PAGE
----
God’s tireless Prophet Jeremiah enduringly wrote some 2650 years ago; blessed is the man who trusts in the Lord, and whose hope is in the Lord. For he shall be like a tree planted by the waters, which spreads out its roots by the river, and he will not fear when heat comes; but its leaf will be green and will not be anxious in the year of drought, nor will cease from yielding fruit. (Jeremiah 17:7-8 NKJV)
The person who loves God is like a tree with deep roots. During a drought, when all the other trees are perishing, the single tree planted by the river will remain healthy and strong – drawing its nourishment from all the waters flowing by it. There is no anxiety, for the commitment of that single tree reaches far beyond the circumstances, life threatening effects, of the drought which surrounds it.
If we are to succeed in the midst of the swirling circumstances which threaten to continually define and continuously overwhelm our day-to-day existence, and if we are not trying to quit on God or our neighbors or ourselves when the going gets tough, we need to get our roots planted by the rivers of living water steadily flowing forever down unto us from the very throne room of God itself.
We need to set a covenant goal to commit our life unto our Savior Jesus Christ. A covenant commitment which plants, then grows stronger, matures far beyond than what overwhelms us, until only the commitment to Christ remains known.
Galatians 6:9-10 The Message
9-10 So let’s not allow ourselves to get fatigued doing good. At the right time we will harvest a good crop if we don’t give up or quit. Right now, therefore, every time we get the chance, let us work for the benefit of all, starting with the very people closest to us in the community of faith.
The Word of God for the Children of God. Gloria! In Excelsis Deo! Alleluia! Amen.
The major theme of Paul’s letter to the Galatians is that we are saved by faith, and not by works. Yet what I do as a believer is important. True salvation is not just my accepting Jesus into my heart with an eye toward heaven in the future. It is an ongoing relationship with Jesus as my Lord. And that is what is reflected clearly in this closing instruction in Paul’s letter to the churches of Galatia.
Do not become weary in doing good to all. Especially to other believers. We are summoned, “Called to Do Good” But what does that mean to ‘Do Good’?
What Does it Mean to Do Good?
‘Doing good’ is not the same thing as doing no harm. Doing no harm is a quiet passive activity – it is staying seated upon our couches in our living rooms. But doing good is all active. It is something that takes effort on my part. Something that I could grow weary of. And something that is directed toward other people.
Doing good means that when I see an opportunity to help another person, I take it. It may be something simple and with little cost. Or it may be more costly and time consuming too. Doing good simply means that I do what I can to help you.
For God so loved the world, He sent His Son to us to continually love us, not to continuously condemn us. He came unto us that we might find goodness and abundance beyond our ability to comprehend or to receive in one lifetime. This instruction to do commit to a lifestyle of being abundantly good, sharing all of God’s abundant goodness is all inclusive, all of the time, has all people in mind.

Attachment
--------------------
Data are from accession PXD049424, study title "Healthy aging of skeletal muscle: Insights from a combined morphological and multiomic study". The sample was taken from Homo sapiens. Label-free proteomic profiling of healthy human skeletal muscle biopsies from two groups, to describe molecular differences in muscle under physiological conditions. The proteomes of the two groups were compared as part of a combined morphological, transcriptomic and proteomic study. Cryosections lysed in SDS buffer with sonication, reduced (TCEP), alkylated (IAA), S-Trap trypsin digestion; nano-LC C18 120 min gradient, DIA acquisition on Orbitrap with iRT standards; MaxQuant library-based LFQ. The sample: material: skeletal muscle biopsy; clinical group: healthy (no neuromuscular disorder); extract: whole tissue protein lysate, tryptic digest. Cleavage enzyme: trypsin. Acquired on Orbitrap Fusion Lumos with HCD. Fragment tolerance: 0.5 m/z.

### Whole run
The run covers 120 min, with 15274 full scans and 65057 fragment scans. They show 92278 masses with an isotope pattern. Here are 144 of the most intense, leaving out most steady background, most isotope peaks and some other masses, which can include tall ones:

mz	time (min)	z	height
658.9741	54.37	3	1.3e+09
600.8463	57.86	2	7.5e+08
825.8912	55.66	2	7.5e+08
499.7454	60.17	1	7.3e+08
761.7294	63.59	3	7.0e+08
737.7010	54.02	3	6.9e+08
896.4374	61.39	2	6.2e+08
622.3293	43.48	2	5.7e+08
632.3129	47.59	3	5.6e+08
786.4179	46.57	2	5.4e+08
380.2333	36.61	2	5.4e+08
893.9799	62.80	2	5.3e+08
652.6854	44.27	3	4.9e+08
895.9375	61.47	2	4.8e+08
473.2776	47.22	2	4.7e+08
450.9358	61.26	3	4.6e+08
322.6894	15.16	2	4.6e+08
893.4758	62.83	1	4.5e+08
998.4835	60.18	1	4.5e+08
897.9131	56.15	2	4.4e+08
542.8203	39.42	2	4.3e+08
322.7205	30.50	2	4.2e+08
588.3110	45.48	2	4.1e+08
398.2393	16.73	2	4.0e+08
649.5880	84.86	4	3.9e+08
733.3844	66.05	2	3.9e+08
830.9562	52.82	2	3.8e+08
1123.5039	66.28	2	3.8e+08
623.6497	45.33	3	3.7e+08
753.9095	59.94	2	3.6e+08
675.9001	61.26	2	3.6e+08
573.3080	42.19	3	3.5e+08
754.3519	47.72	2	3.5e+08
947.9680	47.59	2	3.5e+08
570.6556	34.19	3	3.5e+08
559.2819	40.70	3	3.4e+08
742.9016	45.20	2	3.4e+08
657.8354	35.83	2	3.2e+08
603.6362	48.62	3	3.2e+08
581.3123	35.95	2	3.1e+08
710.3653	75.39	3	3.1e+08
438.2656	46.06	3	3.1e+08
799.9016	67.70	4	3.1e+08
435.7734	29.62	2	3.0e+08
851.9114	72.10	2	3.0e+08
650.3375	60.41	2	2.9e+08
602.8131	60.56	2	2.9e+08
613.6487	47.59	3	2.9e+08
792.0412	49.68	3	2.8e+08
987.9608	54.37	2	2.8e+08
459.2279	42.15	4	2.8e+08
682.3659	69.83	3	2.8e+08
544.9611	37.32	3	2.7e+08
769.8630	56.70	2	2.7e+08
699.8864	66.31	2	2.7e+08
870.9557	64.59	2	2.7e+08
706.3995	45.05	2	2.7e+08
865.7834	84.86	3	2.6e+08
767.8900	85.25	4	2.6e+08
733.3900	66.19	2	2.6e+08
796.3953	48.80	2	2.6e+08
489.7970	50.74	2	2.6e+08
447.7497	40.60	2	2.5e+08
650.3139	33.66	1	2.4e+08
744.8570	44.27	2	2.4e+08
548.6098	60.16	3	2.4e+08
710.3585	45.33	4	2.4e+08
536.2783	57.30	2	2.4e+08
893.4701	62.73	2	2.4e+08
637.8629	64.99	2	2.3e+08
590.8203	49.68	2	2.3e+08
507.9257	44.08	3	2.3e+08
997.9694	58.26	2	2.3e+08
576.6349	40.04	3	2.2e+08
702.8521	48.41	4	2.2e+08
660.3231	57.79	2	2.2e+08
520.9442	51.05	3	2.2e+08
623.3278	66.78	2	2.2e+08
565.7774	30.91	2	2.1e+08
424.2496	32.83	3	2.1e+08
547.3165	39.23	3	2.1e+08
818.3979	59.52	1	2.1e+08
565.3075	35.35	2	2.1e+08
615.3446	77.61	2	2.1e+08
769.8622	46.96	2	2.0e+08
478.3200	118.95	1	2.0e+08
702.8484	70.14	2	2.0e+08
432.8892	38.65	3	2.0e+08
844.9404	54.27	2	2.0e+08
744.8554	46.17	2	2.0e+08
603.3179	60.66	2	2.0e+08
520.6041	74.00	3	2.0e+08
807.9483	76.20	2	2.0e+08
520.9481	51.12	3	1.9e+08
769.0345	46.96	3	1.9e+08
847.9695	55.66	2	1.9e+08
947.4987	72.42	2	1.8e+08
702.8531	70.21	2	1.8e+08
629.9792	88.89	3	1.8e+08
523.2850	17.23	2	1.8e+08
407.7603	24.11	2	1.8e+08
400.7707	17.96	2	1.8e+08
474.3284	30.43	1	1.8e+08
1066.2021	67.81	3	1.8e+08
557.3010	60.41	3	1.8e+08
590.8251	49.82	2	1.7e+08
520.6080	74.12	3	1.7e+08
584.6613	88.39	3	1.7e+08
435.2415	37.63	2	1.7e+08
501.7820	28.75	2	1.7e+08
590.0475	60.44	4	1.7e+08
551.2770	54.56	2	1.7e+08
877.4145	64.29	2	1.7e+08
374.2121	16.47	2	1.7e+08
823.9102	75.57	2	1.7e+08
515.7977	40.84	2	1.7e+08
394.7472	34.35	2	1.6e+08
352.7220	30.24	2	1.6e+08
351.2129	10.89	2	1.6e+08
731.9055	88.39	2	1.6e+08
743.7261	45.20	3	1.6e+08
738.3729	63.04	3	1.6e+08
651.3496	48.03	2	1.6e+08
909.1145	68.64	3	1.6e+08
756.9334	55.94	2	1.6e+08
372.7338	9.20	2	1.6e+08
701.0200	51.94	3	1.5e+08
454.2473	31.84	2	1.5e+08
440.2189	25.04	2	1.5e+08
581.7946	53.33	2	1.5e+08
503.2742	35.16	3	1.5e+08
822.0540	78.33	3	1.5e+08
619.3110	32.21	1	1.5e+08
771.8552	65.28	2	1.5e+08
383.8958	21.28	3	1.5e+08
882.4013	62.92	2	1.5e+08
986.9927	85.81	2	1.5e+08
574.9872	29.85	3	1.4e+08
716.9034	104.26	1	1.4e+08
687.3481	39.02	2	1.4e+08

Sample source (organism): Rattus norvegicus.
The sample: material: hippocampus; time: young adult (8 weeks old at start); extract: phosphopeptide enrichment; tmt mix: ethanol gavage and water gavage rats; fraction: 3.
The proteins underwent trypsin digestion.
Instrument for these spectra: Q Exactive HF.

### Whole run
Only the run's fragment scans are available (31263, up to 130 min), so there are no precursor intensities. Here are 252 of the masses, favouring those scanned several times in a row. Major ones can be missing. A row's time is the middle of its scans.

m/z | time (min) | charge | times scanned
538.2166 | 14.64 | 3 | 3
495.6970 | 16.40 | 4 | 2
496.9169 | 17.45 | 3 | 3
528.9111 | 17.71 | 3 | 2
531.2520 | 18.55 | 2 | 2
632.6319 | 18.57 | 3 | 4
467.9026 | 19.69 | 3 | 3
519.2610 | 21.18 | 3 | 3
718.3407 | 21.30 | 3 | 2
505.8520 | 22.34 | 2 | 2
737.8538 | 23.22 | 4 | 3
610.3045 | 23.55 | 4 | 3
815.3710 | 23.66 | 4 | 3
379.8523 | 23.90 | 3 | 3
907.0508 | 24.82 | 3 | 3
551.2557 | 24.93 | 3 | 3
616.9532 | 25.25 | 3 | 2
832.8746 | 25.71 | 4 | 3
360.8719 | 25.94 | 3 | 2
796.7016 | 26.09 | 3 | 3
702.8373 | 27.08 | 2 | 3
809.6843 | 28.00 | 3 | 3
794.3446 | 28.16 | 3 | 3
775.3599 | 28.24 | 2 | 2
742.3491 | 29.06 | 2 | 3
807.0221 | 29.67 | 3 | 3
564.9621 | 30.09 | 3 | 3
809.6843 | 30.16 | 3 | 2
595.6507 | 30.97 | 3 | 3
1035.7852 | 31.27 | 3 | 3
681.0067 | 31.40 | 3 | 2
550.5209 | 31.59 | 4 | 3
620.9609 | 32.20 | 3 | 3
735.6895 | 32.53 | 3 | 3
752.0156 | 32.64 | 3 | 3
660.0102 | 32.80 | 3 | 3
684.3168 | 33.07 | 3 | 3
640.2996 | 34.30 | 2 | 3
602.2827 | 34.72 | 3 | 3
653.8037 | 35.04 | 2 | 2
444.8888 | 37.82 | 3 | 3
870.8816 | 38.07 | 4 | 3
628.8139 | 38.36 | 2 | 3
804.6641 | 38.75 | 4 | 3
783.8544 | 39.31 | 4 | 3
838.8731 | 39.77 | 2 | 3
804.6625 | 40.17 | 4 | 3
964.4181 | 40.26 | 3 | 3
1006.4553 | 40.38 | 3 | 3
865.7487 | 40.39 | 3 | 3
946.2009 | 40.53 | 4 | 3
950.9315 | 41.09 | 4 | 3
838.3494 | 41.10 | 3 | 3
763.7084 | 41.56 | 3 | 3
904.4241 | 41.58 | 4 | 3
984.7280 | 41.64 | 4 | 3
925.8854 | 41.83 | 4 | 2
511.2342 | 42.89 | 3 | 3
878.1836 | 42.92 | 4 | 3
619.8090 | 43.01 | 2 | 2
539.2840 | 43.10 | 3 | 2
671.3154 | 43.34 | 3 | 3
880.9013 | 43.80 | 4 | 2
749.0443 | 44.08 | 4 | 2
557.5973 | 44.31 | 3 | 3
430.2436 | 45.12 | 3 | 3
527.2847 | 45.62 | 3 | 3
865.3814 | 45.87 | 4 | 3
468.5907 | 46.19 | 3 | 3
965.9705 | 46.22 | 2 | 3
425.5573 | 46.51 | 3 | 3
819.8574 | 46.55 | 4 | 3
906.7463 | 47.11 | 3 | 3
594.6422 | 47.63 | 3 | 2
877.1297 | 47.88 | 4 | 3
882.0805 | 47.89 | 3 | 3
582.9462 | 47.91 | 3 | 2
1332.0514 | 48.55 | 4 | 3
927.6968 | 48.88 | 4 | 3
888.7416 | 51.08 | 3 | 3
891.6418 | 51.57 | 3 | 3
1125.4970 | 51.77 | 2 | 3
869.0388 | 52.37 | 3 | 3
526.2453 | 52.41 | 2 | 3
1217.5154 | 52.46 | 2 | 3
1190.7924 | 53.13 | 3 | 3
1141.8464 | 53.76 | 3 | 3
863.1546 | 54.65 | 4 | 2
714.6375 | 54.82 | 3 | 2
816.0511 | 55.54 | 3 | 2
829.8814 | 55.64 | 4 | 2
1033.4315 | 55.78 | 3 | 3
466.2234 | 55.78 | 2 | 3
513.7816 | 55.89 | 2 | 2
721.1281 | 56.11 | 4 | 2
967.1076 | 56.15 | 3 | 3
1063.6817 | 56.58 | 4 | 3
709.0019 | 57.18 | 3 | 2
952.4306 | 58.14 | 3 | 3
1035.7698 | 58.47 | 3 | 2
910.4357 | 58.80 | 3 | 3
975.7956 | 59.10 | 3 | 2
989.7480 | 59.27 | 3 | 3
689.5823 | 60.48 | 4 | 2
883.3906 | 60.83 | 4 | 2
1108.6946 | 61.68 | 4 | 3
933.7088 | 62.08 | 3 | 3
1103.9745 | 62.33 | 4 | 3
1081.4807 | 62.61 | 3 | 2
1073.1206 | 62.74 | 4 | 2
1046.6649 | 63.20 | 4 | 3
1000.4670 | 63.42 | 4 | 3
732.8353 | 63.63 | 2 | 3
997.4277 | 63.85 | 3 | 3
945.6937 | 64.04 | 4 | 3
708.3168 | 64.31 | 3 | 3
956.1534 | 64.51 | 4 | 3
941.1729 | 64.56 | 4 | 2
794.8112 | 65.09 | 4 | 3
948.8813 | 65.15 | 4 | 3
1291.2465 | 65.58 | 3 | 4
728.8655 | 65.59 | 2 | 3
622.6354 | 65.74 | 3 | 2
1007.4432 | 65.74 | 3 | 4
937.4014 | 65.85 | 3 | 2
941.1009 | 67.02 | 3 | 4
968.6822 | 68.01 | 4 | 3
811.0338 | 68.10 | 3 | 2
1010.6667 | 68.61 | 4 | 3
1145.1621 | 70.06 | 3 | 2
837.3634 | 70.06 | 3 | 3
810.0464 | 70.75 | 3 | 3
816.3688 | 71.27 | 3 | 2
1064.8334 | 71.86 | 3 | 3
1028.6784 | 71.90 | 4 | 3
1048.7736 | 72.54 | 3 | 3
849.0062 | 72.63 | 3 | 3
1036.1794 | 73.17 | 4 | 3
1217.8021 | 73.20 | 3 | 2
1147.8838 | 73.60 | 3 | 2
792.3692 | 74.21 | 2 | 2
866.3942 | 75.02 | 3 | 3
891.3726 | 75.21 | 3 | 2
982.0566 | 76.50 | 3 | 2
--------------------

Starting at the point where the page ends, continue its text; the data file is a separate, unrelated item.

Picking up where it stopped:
Even those who are not believers. And even those that I may not get along with. If I can do good for someone, regardless of my relationship to them, I should.
But it is especially true for those within the family of believers. They are the ones I should care most about. I should actively seek out, look for ways to do good; to be helpful and hopeful and joyous to them. As you live your life with Christ, be doing good to all people, especially within the community of faith.
The simple gospel of grace is to come to Christ and believe – for we are saved by grace alone and not by doing good works, lest any may should boast. But once we do believe and are saved, we should then become a true disciple and take up our cross, follow daily after Jesus – for this is God’s desire for all His children.
If we are going to root ourselves in Christ, if we are to truly grow in grace and mature in the faith, we are to do the good works that God has already prepared for us to do. If we are to mature in the faith and press onward to the goal of our calling, we ought to be living our lives as unto the Lord – and “not lose heart in doing good, for in due time, God’s time, we will reap, if we do not grow weary.”
“Give me one hundred preachers who fear nothing but sin, and desire nothing but God, and I care not a straw whether they be clergymen or laymen; such alone will shake the gates of hell and set up the kingdom of heaven on Earth.”
― John Wesley
“Do all the good you can,
By all the means you can,
In all the ways you can,
In all the places you can,
At all the times you can,
To all the people you can,
As long as ever you can.”
― John Wesley
In the name of God, the Father and God the Son and God the Holy Spirit,
Let us pray,
Loving Father, I want to press on in my Christian life, to become more and more like the Lord Jesus. I know that it will require me to put my hand to the plough and press on, with the patient endurance that only comes from You. I pray that I may not lose heart or fatigue or growing weary in doing the good works which You have prepared for me to do. Thank You that in due time I may reap a fruitful reward, if I do not give up on you. In Jesus’ name, Alleluia! Alleluia! AMEN.